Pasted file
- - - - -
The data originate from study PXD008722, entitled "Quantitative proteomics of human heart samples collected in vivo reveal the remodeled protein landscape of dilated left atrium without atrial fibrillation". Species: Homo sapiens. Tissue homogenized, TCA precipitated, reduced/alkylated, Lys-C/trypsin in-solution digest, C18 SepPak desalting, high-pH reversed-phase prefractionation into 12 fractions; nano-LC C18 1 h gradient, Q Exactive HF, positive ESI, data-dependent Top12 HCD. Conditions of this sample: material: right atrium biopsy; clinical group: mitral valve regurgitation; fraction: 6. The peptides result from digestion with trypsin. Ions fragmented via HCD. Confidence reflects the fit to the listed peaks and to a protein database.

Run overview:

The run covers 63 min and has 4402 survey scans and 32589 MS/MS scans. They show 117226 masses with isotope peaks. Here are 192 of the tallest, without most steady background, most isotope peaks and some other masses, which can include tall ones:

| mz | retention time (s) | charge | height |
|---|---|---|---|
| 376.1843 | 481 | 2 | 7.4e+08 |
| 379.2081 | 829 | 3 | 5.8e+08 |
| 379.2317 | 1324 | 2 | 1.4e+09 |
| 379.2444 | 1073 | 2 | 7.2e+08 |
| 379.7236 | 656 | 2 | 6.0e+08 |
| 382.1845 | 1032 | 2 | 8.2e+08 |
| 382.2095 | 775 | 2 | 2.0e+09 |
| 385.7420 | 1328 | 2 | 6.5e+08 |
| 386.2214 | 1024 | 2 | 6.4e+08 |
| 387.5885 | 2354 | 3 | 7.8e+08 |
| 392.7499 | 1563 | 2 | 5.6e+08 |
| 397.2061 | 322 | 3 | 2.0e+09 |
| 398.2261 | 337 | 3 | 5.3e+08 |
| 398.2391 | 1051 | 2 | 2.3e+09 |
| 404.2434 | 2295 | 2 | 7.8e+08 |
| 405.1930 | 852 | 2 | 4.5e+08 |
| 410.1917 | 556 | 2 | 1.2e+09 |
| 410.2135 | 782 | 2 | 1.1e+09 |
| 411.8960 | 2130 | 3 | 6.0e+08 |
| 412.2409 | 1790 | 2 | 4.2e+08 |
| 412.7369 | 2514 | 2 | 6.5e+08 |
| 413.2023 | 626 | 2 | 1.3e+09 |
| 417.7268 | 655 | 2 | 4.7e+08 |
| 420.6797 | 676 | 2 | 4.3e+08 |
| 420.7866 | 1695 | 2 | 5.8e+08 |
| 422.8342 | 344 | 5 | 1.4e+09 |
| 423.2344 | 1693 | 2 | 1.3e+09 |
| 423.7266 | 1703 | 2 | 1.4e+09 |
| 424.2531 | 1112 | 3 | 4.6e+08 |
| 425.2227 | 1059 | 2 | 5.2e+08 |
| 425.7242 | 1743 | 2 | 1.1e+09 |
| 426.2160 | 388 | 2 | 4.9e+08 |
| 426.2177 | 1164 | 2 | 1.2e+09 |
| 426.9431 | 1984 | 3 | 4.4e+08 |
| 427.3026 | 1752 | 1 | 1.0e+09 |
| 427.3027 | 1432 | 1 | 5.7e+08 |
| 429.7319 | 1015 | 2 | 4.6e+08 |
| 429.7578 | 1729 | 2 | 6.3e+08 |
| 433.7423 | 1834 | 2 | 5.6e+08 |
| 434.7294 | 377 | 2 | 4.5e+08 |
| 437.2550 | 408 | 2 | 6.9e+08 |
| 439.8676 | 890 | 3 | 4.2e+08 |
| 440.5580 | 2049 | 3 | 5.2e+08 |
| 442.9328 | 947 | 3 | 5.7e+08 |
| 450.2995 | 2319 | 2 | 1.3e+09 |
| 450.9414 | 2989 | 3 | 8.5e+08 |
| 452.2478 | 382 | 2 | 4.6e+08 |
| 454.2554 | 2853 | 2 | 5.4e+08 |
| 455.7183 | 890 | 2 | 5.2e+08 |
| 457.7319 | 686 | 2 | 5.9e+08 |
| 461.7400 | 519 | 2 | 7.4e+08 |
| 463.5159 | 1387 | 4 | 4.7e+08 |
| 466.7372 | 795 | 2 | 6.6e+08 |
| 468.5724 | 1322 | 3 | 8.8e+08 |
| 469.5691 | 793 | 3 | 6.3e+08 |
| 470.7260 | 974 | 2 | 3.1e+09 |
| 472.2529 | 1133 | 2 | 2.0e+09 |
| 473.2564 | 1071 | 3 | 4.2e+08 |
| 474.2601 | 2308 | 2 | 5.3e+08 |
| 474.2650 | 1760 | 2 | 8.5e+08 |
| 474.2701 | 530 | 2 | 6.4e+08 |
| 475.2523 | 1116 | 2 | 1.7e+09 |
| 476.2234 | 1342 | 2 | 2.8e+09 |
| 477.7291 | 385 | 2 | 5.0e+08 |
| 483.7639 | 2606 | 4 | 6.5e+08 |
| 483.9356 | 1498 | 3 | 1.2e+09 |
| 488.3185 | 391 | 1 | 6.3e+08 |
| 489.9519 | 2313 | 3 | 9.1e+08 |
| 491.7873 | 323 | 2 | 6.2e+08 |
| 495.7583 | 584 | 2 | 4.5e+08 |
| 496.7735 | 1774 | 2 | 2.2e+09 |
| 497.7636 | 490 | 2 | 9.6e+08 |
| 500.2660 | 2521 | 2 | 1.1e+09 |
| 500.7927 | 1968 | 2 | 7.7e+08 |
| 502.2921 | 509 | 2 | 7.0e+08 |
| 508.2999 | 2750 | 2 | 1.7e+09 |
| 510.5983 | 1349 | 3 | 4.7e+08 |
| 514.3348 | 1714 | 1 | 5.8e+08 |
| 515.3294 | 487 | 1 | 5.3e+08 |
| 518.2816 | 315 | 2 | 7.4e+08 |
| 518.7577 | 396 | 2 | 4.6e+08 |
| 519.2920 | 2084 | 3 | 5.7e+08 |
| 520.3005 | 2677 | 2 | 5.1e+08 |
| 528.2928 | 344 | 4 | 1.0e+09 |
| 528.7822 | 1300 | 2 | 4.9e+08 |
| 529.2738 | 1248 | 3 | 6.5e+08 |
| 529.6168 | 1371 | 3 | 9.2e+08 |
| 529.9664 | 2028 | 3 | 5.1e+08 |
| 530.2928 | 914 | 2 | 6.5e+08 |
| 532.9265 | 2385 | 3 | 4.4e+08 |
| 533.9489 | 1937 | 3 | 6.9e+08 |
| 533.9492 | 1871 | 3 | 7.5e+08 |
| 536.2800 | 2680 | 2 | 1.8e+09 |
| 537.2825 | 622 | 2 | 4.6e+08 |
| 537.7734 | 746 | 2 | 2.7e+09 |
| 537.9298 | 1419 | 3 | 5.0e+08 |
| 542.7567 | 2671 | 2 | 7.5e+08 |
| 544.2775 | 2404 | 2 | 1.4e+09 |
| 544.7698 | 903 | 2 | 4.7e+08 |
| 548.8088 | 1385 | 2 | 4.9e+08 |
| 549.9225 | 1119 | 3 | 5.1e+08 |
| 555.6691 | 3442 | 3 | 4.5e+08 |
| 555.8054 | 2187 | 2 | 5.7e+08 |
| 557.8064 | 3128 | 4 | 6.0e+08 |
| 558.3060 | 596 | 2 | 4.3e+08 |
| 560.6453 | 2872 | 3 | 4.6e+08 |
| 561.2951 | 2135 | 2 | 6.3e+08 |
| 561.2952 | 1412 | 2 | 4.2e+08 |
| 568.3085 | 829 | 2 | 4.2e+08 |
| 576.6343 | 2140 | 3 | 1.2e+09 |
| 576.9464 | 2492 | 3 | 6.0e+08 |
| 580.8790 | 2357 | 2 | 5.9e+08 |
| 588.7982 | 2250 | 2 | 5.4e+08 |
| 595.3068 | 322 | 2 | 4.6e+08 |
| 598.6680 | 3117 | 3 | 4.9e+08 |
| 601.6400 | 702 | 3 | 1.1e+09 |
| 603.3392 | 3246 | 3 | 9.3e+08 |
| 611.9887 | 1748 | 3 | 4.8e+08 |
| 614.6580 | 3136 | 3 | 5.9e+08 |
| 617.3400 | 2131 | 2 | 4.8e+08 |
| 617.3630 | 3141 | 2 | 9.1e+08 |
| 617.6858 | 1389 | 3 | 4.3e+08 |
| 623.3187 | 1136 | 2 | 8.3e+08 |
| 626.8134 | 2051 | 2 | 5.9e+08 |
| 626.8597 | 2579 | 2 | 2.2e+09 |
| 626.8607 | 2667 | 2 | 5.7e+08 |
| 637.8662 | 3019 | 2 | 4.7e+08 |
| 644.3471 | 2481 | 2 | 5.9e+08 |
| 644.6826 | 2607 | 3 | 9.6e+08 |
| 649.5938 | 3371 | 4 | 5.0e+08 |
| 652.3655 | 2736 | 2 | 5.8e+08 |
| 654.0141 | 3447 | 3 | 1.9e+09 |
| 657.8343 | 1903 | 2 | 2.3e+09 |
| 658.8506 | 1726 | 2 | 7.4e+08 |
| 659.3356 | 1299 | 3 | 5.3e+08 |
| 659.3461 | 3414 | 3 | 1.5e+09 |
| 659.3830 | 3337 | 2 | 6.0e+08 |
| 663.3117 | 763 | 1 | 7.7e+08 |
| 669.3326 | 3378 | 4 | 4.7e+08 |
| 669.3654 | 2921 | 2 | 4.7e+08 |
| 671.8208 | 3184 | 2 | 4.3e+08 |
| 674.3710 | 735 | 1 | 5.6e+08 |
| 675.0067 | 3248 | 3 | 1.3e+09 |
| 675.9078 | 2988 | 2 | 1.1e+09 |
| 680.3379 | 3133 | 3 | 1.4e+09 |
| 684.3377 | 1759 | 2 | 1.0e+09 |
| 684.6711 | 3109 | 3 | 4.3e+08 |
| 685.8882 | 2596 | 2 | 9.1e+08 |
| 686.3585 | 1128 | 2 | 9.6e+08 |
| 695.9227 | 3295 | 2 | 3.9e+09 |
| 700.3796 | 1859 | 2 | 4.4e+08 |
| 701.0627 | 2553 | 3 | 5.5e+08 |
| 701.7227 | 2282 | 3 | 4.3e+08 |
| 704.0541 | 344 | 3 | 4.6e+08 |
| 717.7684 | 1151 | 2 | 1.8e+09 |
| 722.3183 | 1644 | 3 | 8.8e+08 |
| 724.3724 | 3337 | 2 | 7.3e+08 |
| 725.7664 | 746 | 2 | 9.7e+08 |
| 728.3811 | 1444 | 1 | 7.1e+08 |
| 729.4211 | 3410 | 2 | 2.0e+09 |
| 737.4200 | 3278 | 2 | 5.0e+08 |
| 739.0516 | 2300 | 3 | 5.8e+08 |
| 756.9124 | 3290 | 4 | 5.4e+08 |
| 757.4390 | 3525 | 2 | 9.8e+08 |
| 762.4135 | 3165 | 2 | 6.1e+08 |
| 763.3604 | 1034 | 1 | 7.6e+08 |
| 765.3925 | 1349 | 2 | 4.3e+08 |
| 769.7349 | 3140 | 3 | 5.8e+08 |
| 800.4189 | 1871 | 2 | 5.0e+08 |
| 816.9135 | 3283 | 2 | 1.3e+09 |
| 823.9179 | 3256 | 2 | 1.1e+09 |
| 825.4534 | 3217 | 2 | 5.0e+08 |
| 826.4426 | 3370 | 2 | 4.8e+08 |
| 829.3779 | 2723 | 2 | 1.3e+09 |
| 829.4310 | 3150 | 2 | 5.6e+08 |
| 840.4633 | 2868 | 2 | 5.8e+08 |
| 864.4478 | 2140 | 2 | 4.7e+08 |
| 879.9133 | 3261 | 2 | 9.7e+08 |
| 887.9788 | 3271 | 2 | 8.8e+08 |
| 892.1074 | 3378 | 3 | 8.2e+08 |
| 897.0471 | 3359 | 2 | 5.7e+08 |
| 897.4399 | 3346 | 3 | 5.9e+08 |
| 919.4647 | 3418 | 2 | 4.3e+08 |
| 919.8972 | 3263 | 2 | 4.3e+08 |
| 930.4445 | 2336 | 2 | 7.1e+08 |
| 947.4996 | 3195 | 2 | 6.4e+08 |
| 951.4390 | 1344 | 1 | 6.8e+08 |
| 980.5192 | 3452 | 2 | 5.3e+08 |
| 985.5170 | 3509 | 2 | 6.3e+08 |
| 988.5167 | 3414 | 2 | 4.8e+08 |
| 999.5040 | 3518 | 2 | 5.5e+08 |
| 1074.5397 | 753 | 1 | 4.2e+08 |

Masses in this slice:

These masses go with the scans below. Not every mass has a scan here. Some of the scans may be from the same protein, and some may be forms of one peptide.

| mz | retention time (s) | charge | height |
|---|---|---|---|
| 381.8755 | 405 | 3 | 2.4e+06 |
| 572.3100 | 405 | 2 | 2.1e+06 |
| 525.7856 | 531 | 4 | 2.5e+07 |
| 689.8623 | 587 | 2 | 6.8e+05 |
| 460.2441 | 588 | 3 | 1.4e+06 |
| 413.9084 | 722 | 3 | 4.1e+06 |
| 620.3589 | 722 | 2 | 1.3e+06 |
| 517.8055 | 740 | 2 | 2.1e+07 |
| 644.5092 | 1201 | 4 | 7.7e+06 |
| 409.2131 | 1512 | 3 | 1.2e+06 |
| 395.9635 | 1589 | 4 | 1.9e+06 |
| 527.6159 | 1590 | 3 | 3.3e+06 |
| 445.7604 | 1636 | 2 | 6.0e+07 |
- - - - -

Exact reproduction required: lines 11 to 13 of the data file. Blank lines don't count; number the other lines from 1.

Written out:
| 382.1845 | 1032 | 2 | 8.2e+08 |
| 382.2095 | 775 | 2 | 2.0e+09 |
| 385.7420 | 1328 | 2 | 6.5e+08 |